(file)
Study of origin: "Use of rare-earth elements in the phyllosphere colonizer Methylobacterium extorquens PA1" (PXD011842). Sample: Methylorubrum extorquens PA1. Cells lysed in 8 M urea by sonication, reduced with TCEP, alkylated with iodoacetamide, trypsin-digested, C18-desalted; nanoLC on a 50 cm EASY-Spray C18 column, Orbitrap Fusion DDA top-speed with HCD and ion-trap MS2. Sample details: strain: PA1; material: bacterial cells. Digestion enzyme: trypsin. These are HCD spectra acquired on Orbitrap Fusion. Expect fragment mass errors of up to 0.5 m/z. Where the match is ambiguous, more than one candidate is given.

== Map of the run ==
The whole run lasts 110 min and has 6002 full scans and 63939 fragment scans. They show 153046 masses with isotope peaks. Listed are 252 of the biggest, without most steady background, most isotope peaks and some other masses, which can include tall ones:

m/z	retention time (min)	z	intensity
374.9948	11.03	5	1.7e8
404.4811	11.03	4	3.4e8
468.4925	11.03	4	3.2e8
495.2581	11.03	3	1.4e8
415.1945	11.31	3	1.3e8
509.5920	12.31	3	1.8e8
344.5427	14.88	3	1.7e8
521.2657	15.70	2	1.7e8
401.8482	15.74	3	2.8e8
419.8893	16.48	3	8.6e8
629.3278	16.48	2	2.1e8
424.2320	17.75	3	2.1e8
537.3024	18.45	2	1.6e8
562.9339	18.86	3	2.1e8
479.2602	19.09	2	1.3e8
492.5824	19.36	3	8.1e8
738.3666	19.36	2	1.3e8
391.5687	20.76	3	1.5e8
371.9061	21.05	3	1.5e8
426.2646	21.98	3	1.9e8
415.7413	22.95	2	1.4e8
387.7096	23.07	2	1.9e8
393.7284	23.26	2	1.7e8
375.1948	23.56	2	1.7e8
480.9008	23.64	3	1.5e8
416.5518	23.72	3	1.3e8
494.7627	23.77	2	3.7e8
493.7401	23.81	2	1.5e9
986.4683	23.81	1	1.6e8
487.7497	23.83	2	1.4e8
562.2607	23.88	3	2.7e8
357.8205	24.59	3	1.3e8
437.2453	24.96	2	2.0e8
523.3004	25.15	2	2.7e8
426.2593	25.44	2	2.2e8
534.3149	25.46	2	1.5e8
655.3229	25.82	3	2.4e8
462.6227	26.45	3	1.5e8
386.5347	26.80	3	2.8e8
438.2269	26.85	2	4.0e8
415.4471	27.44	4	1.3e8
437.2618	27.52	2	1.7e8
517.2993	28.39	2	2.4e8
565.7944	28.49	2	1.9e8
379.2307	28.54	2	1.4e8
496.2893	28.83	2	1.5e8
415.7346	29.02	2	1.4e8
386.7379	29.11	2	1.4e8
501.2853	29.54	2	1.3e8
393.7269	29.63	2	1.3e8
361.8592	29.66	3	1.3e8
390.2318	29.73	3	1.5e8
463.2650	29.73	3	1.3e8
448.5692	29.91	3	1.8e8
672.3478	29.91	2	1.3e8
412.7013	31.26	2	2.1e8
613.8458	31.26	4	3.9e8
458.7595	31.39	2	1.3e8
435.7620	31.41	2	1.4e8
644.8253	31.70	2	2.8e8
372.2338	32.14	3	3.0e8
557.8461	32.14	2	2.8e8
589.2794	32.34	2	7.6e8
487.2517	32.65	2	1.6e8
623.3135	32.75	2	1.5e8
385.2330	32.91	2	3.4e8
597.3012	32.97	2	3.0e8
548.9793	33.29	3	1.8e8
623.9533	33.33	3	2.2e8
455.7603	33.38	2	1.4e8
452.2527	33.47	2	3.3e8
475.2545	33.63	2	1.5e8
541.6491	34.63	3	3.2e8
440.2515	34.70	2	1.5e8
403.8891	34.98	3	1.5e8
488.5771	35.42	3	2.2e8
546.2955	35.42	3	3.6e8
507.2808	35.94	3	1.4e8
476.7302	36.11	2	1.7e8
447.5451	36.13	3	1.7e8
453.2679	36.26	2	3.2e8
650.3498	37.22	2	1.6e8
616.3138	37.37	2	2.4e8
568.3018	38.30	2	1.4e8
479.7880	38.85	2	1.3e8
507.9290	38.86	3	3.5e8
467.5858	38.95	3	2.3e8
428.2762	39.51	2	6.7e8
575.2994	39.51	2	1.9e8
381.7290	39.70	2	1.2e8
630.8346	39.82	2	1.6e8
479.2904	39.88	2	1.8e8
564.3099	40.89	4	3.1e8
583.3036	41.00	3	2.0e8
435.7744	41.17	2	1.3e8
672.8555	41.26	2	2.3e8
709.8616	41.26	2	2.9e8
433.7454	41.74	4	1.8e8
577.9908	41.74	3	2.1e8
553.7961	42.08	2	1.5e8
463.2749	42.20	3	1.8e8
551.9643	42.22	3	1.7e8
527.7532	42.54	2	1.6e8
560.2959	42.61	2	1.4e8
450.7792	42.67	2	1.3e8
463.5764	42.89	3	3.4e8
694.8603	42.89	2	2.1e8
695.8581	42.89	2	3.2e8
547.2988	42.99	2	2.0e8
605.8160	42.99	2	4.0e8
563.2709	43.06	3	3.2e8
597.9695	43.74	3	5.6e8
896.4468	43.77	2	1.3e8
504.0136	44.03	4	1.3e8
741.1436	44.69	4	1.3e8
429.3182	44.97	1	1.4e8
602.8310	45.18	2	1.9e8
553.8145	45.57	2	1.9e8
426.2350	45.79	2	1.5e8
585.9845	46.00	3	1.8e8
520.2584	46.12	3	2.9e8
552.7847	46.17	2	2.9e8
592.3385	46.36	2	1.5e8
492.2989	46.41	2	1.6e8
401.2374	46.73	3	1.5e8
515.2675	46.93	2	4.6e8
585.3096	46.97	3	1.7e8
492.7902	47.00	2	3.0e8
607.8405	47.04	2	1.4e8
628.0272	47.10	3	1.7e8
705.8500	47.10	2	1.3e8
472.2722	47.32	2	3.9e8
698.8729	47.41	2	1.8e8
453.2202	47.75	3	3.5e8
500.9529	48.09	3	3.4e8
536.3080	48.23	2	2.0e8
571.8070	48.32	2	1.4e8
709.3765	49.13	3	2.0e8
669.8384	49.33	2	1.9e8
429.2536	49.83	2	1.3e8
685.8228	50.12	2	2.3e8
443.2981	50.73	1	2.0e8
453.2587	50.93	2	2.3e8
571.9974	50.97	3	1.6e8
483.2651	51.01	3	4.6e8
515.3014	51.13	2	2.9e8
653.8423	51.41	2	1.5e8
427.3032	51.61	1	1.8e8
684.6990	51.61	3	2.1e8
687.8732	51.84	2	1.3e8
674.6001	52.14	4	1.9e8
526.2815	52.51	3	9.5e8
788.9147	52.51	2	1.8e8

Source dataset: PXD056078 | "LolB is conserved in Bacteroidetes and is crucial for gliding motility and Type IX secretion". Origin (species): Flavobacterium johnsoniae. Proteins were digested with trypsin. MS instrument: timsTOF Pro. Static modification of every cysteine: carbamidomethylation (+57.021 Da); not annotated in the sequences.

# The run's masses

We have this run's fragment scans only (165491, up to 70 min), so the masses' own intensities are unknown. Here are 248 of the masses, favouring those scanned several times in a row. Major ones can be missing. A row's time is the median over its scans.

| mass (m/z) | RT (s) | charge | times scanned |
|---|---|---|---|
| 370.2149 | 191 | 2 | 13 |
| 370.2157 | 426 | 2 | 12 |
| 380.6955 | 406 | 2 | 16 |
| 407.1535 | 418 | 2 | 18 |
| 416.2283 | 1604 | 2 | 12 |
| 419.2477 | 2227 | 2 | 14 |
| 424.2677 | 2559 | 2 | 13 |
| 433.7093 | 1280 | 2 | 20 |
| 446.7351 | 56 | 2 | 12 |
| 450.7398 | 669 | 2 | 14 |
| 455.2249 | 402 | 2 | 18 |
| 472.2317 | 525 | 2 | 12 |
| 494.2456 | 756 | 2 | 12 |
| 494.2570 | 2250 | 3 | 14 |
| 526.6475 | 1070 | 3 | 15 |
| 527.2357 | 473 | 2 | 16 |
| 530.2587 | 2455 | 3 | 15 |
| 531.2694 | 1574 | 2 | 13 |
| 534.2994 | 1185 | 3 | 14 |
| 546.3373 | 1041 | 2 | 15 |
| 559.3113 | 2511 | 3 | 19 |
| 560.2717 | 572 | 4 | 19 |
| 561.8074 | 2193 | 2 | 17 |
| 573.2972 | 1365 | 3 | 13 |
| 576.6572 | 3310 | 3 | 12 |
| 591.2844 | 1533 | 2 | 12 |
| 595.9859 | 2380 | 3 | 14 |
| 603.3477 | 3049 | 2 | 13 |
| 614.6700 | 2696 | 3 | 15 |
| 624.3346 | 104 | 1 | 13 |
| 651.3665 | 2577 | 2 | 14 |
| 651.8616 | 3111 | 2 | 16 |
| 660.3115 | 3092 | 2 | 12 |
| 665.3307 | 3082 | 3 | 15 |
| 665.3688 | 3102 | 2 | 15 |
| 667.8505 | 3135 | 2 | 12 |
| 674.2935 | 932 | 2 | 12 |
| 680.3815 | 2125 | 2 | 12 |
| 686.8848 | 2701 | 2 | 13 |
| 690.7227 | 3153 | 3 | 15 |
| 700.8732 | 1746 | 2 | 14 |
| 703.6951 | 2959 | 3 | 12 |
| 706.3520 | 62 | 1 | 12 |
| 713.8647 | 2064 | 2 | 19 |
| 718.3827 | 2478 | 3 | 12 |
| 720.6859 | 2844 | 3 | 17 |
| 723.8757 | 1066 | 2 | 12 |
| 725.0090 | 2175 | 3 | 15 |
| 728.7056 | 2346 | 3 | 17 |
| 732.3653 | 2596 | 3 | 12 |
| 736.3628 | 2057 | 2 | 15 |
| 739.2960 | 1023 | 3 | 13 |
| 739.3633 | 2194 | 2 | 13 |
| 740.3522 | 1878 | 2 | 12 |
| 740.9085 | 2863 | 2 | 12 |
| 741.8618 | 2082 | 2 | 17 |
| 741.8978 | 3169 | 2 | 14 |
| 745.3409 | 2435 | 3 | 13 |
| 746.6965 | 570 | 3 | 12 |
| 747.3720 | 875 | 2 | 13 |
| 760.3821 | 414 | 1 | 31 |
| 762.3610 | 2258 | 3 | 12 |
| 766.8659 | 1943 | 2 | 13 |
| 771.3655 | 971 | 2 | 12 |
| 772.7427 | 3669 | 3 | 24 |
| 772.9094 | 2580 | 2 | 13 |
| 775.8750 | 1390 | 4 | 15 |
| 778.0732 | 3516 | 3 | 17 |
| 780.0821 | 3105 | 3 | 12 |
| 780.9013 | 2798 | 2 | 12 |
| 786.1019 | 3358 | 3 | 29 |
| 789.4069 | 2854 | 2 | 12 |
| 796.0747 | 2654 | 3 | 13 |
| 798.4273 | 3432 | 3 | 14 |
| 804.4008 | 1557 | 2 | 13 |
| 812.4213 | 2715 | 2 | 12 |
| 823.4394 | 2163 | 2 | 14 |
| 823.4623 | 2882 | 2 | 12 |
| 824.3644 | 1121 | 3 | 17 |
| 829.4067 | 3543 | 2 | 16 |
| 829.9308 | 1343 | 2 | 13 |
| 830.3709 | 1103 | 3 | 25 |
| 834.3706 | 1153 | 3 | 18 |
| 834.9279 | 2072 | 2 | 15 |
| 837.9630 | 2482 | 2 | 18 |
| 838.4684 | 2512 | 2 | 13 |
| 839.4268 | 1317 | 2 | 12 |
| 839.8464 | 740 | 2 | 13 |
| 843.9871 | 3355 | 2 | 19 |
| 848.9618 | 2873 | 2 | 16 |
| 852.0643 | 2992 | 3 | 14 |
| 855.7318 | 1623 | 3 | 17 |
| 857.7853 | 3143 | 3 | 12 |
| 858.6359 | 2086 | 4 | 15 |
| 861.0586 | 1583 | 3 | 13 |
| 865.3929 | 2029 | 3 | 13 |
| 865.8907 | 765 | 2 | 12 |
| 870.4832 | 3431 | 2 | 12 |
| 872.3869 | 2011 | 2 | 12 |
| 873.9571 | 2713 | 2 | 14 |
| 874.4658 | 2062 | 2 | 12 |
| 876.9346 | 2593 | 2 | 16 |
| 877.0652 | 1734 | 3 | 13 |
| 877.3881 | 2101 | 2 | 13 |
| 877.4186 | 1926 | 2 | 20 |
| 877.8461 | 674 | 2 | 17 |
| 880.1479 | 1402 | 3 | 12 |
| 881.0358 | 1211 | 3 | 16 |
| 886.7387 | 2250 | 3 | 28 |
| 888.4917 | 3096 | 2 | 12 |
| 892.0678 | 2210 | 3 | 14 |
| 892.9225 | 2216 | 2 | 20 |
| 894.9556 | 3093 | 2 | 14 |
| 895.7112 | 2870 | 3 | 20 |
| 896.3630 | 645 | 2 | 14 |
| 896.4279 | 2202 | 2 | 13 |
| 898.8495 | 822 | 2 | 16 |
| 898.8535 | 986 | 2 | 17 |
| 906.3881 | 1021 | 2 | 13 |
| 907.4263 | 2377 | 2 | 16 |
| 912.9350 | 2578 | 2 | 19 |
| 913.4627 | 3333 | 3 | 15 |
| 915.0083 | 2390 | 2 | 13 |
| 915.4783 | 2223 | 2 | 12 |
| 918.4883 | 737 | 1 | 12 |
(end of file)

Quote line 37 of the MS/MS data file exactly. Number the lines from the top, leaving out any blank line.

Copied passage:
437.2453	24.96	2	2.0e8